Written by: Conor O’Brien, thelivinggallery.blog[at]gmail[dot]com
The penultimate show at Ortega y Gasset Projects borrows its name and theme from Herman Melville’s Moby-Dick, from a chapter titled “The Lee Shore.” In this chapter the whaling ship Ishmael has boarded crosses from its port into the open ocean. Here, as whenever a boundary is transgressed, there is a moment of lucidity, brief and intense, felt more than understood, which Ishmael attempts to define, as he does his speech dissolves and then ends in a string of exclamations. Ishmael, as the voice of Melville, establishes two magnetic poles of experience, one attractive one repellant: the attractive pole flows with the current, the waves, the wind, leeward, toward land; the repellant pole lies beyond these elements on an unreachable anti-shore, an unmappable point in space, which exists only in the act of casting off and pushing against the current. He deems this state “landlessness.” Ortega y Gasset Projects and the rest of the galleries previously residing in the warehouse at 17-17 Troutman Street have been asked by their landlord to vacate the building. Following “Landlessness,” Ortega y Gasset Projects will have one final exhibit and by the end of June, it and the remaining 17-17 Troutman galleries will themselves be landless.
Trout confine their existence to the freshwater lakes from which they spawned. They never taste anything but the same embryonic atmosphere that incubated them in the egg; they do not mature, they fatten into adult-infancy; they are not born and they never die, they ripen and rot. Salmon decide early in their lives to flee their place of birth. These fish have a genetic sensitivity to another magnetic pole; from birth they can hear it, in spontaneous, incoherent impressions beyond the fog. To these fish, the embryonic comfort of home smells of putrefaction; all familiarity soon festers and stinks. So, severing their umbilical loyalties, they swim toward the ocean. And in that transition between the river and the sea, as the last, lingering gusts of freshwater fade, the saltwater that first stings its unaccustomed gills ignites a dormant set of genes, an alternate species emerges in this fresh environment, as the fish’s former being dissolves in its wake.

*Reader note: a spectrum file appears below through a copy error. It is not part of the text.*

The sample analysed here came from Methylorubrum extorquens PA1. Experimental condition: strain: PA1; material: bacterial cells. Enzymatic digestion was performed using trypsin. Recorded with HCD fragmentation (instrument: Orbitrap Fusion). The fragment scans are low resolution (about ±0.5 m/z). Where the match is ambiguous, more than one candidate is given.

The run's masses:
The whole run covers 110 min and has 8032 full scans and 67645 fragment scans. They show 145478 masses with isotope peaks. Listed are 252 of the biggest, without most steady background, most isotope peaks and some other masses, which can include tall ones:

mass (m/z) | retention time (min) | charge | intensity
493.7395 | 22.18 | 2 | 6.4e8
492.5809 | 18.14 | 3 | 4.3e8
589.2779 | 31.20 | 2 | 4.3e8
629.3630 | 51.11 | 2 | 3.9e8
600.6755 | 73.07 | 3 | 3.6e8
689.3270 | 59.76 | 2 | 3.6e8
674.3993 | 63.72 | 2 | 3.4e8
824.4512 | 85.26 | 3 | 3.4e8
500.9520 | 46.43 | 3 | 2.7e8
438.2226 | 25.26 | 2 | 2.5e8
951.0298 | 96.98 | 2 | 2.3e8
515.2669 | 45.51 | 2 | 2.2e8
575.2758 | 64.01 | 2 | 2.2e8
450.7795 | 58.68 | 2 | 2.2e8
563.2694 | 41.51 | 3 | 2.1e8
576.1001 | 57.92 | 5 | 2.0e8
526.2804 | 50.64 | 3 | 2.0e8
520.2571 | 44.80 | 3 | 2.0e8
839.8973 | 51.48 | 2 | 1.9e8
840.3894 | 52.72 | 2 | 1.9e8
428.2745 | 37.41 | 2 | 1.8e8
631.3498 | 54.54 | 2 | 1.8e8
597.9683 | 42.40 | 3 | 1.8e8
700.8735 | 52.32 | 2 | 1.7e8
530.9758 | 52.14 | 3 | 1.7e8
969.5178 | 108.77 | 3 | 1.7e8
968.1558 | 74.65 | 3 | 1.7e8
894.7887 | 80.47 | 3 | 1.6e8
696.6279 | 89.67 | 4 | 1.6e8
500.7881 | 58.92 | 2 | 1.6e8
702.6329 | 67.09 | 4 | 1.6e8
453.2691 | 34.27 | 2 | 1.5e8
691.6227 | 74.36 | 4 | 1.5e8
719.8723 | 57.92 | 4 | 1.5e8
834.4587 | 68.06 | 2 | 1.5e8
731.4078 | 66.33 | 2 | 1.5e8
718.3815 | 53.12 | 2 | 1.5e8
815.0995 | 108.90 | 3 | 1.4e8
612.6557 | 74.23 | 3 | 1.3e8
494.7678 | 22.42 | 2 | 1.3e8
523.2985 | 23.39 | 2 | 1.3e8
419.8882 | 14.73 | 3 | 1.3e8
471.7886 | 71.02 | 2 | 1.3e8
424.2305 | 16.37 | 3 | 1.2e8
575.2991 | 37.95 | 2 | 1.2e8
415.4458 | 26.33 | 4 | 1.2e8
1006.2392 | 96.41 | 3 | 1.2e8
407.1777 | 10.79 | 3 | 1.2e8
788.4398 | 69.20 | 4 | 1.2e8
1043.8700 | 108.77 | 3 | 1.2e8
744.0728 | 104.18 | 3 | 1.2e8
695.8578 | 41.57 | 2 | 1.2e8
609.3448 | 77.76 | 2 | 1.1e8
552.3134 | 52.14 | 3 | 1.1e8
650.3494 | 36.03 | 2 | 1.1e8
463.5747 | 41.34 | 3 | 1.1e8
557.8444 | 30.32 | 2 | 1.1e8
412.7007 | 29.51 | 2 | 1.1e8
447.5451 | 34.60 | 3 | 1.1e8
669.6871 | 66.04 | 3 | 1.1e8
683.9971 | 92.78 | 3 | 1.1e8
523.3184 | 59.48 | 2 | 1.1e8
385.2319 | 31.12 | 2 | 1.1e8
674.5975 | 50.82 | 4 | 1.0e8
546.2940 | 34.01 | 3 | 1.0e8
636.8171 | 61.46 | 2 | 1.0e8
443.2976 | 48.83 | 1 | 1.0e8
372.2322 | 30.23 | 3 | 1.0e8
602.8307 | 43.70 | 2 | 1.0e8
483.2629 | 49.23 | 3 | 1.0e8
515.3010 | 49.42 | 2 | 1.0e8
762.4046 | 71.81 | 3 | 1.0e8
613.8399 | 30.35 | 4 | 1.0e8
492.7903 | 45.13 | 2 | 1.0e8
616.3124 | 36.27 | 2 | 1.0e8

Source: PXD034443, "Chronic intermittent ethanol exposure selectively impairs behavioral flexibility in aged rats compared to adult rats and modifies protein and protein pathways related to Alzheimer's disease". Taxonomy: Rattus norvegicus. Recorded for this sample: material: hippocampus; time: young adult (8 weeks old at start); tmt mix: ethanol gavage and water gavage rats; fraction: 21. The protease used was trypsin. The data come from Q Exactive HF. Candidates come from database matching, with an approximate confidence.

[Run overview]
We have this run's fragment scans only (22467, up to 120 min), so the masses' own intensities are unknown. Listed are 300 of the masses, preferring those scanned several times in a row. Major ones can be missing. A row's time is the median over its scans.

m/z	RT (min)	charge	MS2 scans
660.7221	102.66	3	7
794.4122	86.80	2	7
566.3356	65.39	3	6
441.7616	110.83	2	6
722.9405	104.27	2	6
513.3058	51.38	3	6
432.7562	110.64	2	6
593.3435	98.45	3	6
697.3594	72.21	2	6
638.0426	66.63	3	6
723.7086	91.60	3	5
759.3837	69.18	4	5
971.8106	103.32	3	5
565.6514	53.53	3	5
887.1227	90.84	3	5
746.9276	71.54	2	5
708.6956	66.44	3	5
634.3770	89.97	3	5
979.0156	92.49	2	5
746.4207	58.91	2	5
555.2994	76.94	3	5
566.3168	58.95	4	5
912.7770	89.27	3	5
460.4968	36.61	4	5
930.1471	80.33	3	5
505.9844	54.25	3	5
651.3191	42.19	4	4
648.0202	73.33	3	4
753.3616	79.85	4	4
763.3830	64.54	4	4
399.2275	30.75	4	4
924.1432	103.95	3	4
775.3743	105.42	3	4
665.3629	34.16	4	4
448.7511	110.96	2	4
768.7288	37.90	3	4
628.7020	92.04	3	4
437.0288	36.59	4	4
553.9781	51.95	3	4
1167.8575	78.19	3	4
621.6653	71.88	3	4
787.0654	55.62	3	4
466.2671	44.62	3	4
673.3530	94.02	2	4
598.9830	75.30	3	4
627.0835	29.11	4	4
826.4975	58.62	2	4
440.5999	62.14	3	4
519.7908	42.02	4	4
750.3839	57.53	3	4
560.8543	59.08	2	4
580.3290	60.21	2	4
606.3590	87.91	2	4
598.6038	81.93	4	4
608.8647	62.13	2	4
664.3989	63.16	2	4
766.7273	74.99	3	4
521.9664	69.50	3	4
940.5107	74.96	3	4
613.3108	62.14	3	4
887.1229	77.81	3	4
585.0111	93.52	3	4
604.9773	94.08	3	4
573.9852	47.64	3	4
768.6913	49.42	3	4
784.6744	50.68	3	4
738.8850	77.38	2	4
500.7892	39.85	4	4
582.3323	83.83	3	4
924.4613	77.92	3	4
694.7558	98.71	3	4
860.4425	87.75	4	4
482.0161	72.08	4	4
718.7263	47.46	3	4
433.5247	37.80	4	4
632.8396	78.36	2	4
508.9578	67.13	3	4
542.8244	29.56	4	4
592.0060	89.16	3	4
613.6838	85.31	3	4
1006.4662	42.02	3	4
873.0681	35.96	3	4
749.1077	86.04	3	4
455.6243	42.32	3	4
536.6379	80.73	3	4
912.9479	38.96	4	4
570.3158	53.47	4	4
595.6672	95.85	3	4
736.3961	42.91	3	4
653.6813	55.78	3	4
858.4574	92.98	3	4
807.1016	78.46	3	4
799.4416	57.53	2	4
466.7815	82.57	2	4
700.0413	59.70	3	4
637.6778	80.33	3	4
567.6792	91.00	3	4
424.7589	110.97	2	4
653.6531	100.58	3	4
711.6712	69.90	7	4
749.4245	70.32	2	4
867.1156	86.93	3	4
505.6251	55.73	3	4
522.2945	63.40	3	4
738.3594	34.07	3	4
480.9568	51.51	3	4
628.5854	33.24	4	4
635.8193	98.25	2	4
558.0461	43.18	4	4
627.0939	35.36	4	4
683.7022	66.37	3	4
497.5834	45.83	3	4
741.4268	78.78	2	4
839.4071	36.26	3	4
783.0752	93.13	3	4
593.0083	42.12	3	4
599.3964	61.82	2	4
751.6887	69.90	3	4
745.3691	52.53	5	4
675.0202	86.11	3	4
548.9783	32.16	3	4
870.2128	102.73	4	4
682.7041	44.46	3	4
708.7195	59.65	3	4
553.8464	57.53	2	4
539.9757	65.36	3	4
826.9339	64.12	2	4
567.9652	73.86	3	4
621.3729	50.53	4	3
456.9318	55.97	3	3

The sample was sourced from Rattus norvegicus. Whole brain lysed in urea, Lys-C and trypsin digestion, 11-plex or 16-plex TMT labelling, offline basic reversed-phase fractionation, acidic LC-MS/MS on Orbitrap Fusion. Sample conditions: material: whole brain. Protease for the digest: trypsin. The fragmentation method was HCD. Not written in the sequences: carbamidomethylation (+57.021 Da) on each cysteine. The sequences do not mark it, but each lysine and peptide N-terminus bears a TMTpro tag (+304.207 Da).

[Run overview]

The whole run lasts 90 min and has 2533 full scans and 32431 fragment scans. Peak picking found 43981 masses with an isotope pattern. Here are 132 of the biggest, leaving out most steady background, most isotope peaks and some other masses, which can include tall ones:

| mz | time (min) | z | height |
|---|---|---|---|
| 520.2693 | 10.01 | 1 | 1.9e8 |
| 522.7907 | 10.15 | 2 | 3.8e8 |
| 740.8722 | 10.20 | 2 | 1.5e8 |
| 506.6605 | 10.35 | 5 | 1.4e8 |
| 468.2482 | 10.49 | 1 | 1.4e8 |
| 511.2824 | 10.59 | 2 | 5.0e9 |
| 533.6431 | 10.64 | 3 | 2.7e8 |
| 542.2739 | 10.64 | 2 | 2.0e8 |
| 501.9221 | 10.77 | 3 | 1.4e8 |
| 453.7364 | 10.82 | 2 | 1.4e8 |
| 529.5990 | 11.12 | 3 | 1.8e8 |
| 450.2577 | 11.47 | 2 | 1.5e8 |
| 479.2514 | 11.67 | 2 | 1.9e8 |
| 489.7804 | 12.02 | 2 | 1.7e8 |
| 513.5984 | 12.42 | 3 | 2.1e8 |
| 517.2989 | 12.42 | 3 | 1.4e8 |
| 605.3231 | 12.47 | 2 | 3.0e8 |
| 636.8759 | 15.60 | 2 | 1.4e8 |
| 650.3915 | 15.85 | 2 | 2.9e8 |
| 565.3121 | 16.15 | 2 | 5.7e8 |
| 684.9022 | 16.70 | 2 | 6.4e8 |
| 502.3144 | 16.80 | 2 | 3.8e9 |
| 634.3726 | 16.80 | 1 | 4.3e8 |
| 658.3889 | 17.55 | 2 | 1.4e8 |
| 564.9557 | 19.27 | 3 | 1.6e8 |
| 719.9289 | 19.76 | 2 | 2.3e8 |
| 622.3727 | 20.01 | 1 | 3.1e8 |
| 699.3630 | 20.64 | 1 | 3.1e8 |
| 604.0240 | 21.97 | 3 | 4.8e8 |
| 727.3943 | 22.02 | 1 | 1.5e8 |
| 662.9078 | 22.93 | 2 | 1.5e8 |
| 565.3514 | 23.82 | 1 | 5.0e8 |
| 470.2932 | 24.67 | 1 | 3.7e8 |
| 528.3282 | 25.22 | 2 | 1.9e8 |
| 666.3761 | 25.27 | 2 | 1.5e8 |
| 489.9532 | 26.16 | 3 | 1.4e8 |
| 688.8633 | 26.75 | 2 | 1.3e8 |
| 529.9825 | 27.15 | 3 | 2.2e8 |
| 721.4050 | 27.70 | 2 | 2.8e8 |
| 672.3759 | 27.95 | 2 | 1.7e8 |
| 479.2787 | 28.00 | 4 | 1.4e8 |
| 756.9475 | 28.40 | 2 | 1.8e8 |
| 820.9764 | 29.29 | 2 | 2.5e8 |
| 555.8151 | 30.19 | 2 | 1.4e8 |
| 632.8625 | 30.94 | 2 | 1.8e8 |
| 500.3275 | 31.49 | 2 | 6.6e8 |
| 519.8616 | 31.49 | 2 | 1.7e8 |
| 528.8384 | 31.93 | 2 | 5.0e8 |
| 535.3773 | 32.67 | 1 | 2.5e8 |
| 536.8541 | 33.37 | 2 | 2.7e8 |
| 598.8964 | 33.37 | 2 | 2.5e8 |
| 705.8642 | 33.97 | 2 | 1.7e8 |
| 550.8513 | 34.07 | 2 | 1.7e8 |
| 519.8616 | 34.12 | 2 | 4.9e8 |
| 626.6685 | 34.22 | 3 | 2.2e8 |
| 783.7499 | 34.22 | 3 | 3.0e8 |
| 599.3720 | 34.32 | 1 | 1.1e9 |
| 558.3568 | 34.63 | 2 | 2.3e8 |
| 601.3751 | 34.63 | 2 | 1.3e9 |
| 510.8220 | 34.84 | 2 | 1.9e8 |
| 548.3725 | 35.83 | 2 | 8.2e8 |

It is this way of life that Ishmael exalts: the transition, when the magnetism of whatever invisible promised land overwhelms, and the freedom of the desert, the ocean, becomes preferable to the solid security of land. For Ishmael, the land is “pitiful” and “slavish” next to the ocean. It is a mistake to think that all forms of slavery are miserable; in its most common form, slavery is pleasant and comfortable. It needs to be so, to appeal to those who would resign themselves to it. If resistance means discomfort or even suffering, it is because the act of living is fundamentally a restless discomfort, an unnatural transition from the soil to the air, a constant tormenting transition; and everything that promises to soothe or distract from this restlessness conspires against the act of living. For Ishmael, the “highest truth,” and therefore the highest life, is found only in landlessness, in setting oneself toward an ineffable pole, against all the attractive, gravitational currents that would have one resign to the grave.